Although there are many type of businesses, including partnerships, cooperatives, and sole proprietors, most large businesses today are corporations. However this hasn't always been so, Prior to the 1800s most businesses were sole proprietors and many operated as cogs in community commons businesses that resembled what is very similar to what we know as cooperatives today.
Since then, the world has enjoyed an explosion of wealth and this has been largely driven by the rise of corporations who can better scale than the preceding predominant business models. The corporation’s fractional ownership model allows capital to be raised for large scale projects that governments, sole proprietors and commons business model cannot afford and this scaling better enables the development of specialized skills and provides economic efficiencies. Complex projects, high skills and cheaper products are significant factors in our societies wealth.
Along with an inability to scale and thus a comparative lack of production of these factors, collectively both informal and formal commons business models such as co-operatives have struggled to produce the same levels of global and participant wealth as corporations due to the usual situation where individuals acting independently and according to their own short term self-interest behave contrary to the common good of all users including their own. Hardin termed this phenomenon “the tragedy of the commons” ("The Tragedy of the Commons", 1968).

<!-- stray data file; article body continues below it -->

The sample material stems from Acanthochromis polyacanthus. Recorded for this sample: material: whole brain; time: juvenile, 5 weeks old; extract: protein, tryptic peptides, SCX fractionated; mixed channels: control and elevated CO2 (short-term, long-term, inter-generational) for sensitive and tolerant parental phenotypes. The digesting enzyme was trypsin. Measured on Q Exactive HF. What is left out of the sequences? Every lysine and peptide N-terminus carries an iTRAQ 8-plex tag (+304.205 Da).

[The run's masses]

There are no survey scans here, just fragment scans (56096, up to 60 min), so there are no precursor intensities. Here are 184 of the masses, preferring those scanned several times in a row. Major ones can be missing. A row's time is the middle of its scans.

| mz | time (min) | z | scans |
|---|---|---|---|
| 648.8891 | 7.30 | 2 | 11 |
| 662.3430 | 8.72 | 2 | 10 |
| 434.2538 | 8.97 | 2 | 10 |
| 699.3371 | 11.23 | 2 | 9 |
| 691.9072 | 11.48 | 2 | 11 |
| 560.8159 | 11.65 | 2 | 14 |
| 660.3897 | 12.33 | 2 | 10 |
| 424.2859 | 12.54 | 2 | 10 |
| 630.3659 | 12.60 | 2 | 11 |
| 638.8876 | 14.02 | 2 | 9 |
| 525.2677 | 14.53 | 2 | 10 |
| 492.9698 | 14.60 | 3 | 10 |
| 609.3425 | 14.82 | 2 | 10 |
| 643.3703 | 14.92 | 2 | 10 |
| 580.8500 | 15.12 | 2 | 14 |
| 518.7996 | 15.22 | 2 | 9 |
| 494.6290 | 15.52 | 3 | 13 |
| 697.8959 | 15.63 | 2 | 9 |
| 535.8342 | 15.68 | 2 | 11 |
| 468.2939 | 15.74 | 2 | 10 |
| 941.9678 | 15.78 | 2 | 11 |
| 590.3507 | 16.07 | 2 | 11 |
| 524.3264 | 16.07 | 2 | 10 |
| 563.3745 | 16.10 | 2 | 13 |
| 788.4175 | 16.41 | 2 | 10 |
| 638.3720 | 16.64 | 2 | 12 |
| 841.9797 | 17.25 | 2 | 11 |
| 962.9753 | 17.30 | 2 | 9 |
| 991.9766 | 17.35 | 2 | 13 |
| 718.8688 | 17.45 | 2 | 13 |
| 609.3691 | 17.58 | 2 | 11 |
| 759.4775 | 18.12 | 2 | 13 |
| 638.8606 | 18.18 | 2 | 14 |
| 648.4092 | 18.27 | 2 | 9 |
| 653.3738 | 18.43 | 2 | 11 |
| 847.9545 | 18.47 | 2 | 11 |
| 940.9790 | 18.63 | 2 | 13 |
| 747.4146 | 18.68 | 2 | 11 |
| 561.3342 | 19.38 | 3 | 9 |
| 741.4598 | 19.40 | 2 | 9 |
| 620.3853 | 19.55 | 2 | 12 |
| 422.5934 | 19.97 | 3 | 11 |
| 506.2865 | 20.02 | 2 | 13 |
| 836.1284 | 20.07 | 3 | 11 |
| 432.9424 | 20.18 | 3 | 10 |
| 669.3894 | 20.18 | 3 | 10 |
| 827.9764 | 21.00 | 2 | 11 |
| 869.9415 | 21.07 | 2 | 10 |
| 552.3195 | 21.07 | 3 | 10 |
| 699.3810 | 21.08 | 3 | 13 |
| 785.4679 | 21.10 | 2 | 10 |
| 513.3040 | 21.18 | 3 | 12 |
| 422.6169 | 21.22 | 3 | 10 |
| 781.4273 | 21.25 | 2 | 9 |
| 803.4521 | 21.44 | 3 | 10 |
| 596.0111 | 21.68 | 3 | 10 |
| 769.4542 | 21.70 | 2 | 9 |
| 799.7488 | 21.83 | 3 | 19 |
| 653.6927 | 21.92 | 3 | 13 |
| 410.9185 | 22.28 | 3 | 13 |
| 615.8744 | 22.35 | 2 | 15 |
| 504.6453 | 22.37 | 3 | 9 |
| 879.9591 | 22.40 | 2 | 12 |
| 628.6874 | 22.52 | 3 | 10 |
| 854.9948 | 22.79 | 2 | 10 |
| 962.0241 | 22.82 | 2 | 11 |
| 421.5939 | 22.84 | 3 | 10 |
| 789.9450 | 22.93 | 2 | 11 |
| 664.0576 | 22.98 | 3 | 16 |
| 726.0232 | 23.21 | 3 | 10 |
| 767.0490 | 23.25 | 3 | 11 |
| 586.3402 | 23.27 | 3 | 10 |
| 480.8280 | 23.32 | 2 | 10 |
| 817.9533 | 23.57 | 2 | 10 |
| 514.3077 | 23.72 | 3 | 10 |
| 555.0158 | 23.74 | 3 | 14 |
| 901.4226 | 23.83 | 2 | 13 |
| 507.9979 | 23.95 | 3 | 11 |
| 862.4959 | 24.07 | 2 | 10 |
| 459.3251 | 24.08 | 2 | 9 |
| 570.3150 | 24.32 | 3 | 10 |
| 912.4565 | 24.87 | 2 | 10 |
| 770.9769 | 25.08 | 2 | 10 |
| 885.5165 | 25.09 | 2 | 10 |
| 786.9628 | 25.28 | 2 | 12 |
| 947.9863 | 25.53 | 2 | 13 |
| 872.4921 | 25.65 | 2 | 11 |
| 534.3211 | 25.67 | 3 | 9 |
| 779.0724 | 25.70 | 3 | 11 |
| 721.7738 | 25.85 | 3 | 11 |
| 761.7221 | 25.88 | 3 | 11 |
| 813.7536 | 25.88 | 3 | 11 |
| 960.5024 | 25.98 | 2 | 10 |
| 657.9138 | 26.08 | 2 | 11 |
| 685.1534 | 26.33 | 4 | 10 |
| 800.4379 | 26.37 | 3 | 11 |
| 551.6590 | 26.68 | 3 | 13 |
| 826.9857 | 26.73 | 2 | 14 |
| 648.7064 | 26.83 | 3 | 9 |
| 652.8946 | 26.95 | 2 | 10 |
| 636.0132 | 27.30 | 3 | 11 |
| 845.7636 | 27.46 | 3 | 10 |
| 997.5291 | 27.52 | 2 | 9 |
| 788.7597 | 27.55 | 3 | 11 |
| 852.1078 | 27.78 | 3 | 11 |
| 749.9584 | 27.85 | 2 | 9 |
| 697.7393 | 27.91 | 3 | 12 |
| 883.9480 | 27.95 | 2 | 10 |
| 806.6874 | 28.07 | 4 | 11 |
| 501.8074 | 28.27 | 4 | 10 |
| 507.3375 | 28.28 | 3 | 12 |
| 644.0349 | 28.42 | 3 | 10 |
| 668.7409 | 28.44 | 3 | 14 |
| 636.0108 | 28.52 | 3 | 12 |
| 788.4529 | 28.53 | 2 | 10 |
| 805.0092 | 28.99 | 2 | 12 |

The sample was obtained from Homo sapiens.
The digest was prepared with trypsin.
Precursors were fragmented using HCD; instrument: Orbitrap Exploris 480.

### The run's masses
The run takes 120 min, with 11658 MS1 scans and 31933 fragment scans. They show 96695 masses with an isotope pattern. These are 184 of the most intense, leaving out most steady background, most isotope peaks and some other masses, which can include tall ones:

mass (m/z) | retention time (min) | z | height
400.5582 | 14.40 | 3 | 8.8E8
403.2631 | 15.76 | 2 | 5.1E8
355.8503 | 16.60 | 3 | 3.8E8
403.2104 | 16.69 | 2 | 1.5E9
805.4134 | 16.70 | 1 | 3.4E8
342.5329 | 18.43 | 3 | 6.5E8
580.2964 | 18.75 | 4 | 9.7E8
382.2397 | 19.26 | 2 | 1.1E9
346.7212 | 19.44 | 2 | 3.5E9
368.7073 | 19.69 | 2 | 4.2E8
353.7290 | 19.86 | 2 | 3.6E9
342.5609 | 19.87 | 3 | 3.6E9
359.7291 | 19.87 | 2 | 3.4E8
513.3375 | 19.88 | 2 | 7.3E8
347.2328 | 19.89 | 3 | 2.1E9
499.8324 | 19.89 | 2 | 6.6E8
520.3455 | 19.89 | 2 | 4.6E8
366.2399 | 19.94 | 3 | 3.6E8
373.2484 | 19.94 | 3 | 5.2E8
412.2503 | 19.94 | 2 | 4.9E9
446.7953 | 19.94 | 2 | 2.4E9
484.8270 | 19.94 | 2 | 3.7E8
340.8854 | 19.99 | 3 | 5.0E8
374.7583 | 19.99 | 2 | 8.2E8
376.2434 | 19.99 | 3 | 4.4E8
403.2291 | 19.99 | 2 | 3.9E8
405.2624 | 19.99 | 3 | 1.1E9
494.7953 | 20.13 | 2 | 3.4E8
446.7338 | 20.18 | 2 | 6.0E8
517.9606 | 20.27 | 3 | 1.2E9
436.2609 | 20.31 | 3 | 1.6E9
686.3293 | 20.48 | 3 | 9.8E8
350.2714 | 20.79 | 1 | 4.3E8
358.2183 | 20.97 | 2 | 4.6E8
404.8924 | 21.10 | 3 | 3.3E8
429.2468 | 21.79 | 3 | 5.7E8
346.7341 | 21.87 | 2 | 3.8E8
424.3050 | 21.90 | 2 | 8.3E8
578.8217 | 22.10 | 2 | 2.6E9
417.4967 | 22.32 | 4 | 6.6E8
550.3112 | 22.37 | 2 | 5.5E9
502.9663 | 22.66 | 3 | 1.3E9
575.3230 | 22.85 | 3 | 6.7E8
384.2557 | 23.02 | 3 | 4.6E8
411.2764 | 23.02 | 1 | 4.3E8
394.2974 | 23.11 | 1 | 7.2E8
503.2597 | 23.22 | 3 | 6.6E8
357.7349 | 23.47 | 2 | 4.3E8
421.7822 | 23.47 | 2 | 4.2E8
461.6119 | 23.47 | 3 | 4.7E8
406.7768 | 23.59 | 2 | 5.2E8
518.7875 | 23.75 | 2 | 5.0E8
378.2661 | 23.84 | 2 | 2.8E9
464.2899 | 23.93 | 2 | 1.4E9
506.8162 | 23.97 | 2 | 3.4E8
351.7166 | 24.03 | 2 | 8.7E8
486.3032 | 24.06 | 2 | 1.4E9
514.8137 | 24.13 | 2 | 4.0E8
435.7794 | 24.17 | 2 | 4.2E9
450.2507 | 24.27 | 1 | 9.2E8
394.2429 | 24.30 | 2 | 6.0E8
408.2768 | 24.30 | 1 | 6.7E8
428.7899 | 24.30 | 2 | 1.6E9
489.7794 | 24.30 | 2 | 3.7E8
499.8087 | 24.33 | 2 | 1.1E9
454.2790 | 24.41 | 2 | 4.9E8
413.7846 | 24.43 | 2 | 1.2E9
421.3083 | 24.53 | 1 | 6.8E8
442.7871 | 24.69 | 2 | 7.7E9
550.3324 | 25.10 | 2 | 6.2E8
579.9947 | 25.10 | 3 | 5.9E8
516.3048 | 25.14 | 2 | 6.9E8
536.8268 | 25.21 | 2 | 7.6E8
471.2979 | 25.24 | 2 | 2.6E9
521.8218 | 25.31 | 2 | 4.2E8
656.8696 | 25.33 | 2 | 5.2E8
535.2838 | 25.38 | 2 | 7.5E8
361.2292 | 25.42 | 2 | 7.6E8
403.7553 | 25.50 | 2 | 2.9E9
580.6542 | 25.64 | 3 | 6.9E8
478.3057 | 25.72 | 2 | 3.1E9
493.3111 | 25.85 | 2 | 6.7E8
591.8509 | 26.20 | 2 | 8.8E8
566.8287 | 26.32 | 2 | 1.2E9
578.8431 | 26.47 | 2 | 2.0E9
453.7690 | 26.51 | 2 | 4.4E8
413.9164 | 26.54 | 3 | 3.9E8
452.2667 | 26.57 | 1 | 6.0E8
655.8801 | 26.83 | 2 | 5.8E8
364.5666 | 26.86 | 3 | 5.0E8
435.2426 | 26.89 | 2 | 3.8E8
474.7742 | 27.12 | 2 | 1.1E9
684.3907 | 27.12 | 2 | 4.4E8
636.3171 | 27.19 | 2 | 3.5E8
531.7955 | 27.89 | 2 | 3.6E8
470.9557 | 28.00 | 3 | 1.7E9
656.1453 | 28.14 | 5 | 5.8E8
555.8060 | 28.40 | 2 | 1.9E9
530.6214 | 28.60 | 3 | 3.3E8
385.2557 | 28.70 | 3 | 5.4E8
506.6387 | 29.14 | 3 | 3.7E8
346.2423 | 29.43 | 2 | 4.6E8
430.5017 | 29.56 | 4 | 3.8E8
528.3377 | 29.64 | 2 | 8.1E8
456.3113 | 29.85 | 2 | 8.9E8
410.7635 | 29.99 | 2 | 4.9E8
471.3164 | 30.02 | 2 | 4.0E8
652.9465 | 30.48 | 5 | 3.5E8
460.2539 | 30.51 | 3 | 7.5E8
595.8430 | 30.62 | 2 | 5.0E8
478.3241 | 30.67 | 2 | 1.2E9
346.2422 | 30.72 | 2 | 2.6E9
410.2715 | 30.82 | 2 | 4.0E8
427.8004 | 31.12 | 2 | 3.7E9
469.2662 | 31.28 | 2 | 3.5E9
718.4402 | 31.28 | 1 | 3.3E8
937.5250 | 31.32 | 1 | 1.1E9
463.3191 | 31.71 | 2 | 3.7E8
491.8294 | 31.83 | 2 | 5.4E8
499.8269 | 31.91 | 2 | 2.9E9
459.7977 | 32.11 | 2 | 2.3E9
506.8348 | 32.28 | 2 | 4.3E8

Despite some clear social and economic benefits of commons businesses, including shared risks, reduced operating expenses, and more engaged stakeholders (Leathers, 2006), conventional wisdom says that avoiding the tragedy of the commons and achieving economies of scale is best achieved through corporations that hold private property rights.
In our next blog we will look at some ideas that challenge this conventional wisdom.